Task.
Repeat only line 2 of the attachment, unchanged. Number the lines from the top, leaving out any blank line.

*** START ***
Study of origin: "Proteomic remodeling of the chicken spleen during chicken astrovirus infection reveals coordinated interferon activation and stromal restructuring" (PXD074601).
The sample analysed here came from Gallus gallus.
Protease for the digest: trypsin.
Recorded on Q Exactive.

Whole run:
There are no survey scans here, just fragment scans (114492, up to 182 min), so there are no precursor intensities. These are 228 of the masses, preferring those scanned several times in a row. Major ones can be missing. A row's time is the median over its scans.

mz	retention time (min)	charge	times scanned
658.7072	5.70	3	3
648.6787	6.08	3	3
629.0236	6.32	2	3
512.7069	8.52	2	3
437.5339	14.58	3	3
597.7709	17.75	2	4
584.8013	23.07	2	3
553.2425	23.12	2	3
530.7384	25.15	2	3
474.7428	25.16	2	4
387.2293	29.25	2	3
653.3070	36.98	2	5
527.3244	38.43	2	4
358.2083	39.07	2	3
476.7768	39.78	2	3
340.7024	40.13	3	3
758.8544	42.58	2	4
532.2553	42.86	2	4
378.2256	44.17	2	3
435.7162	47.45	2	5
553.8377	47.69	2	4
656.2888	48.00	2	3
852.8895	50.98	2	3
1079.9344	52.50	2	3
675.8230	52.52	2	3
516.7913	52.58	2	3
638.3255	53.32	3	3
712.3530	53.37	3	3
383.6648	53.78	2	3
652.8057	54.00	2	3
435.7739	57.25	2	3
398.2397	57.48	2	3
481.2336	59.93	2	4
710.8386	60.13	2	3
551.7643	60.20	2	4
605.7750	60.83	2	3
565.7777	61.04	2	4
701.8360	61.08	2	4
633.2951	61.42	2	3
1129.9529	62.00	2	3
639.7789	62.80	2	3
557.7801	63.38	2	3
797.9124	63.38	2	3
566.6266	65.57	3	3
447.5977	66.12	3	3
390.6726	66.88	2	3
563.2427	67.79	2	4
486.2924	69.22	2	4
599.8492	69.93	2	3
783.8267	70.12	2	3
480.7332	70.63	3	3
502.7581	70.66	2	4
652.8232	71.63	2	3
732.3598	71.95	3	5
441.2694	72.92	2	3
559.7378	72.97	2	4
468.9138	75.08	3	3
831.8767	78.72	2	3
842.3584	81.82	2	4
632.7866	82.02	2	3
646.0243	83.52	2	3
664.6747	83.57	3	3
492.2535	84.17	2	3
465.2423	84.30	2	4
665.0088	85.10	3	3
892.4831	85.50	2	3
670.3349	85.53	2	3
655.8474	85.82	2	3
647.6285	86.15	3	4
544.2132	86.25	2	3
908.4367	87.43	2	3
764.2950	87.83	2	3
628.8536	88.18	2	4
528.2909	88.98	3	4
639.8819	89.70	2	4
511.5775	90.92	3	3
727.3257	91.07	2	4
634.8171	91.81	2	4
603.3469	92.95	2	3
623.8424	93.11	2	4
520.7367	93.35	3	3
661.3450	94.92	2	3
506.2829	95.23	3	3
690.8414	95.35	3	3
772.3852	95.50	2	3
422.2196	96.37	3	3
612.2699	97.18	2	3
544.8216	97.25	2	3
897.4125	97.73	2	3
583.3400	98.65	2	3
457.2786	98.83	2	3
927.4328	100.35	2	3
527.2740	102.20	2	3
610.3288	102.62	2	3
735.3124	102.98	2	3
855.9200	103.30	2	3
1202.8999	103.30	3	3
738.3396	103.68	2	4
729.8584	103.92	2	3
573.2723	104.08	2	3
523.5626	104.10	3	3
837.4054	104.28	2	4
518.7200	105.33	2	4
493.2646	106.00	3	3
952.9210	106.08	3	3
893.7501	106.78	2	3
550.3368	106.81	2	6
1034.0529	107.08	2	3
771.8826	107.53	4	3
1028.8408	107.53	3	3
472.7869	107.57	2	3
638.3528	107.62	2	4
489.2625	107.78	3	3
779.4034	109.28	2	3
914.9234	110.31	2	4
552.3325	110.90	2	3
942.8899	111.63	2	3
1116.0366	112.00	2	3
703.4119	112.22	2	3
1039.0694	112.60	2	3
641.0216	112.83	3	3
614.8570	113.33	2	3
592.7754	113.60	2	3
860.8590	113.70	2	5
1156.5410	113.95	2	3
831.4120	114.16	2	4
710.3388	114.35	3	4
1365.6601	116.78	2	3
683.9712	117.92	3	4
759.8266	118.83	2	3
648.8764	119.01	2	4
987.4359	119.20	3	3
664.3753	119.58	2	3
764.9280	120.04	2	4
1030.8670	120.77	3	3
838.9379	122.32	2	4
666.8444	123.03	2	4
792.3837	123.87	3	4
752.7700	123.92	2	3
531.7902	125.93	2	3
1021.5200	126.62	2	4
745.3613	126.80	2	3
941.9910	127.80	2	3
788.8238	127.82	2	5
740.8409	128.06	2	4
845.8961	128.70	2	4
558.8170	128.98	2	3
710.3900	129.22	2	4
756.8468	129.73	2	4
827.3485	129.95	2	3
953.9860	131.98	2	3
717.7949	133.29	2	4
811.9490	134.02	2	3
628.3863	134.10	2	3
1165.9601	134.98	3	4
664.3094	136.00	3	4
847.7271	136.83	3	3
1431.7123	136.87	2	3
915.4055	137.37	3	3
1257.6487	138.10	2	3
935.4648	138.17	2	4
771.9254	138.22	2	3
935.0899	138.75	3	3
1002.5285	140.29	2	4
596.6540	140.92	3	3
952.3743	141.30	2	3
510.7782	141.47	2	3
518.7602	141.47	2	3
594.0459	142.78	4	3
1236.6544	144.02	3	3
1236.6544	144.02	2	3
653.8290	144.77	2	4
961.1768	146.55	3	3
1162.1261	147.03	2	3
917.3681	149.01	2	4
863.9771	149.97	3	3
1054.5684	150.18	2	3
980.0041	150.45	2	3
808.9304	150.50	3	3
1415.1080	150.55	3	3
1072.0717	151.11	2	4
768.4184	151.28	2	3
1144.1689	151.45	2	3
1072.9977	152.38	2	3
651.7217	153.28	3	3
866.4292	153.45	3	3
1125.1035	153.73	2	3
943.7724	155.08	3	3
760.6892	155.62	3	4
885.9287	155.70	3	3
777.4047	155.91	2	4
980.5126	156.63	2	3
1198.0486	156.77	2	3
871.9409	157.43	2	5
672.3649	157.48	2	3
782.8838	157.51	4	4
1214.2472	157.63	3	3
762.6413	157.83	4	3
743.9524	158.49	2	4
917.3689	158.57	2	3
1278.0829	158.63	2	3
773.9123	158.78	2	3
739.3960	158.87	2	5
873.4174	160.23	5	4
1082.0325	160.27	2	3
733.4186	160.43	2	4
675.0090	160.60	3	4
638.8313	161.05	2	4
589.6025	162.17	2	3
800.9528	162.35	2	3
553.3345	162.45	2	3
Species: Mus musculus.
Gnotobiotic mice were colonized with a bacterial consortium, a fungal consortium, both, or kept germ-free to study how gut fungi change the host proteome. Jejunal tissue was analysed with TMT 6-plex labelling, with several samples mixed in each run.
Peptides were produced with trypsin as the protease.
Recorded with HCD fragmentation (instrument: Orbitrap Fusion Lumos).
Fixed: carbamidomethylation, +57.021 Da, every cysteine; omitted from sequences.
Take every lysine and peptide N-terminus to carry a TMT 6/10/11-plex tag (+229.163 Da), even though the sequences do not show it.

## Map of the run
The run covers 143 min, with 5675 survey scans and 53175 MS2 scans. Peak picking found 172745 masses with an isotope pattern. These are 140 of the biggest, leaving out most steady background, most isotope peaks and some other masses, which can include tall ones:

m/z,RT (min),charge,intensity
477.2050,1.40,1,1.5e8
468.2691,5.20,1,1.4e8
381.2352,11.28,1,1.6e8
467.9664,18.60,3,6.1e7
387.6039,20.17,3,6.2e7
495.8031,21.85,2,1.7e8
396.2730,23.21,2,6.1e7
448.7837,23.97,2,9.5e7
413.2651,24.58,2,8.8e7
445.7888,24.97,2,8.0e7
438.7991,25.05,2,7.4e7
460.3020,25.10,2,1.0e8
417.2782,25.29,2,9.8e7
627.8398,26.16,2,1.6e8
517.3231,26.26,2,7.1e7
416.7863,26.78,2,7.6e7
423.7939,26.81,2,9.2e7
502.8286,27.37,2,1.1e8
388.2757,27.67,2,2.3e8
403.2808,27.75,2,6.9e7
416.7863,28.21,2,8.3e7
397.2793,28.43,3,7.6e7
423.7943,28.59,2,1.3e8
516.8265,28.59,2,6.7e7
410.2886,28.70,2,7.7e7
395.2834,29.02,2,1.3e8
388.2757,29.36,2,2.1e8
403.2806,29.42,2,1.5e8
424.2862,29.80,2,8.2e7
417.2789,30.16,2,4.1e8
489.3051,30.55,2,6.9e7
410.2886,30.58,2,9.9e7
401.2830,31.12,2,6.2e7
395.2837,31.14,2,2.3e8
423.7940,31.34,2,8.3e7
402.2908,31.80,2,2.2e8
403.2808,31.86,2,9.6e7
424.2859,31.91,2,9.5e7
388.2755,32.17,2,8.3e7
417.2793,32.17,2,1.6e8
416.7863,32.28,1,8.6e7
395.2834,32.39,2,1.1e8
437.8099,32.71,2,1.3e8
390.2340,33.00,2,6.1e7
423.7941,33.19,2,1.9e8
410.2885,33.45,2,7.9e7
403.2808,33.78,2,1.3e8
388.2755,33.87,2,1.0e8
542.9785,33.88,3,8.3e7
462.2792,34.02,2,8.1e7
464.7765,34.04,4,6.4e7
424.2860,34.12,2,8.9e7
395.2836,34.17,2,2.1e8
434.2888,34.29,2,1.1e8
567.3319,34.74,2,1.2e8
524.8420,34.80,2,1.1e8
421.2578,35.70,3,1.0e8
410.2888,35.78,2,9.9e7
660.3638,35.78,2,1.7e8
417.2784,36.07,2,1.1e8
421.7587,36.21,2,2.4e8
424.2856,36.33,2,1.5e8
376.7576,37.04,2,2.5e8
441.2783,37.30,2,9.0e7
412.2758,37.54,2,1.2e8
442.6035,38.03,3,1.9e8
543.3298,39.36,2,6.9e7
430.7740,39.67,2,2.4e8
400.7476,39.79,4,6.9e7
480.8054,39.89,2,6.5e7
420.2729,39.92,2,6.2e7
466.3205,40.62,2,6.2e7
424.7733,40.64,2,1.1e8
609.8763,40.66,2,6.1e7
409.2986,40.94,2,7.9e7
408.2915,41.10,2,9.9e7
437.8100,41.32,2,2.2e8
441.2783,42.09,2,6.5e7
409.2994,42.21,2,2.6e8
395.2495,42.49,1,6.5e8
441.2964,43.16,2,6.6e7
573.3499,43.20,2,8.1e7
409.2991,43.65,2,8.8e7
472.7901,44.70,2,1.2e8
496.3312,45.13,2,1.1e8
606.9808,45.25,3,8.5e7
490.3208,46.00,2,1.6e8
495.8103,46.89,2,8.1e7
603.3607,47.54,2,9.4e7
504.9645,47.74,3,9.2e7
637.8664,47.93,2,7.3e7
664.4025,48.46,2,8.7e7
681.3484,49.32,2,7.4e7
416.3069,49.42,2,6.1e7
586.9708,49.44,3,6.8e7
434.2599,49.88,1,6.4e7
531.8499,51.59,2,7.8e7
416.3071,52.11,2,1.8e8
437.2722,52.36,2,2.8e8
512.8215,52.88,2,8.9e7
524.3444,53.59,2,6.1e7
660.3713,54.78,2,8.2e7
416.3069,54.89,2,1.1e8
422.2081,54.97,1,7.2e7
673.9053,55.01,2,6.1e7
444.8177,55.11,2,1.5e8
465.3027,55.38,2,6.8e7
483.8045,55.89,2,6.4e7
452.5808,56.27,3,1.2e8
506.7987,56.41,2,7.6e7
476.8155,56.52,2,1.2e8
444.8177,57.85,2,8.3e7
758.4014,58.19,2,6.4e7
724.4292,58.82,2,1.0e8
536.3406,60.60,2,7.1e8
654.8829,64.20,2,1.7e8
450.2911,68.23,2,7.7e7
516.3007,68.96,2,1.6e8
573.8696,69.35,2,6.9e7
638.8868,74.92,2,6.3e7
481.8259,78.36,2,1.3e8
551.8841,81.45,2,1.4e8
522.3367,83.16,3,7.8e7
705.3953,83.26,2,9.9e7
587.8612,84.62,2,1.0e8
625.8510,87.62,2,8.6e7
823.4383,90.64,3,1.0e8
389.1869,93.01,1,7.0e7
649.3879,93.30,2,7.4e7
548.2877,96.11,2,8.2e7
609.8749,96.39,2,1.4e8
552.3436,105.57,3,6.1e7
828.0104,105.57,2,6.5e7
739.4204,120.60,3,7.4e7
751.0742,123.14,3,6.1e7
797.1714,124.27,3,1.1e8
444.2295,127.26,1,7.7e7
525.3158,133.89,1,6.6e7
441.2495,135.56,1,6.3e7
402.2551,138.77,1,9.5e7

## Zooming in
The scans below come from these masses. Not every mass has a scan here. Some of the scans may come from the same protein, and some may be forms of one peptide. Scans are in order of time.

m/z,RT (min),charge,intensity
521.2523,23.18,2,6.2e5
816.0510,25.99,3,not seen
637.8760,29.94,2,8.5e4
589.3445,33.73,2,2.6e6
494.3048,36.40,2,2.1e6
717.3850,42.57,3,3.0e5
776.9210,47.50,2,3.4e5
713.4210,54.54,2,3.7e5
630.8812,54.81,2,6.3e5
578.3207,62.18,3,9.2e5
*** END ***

The sample analysed here came from Gallus gallus.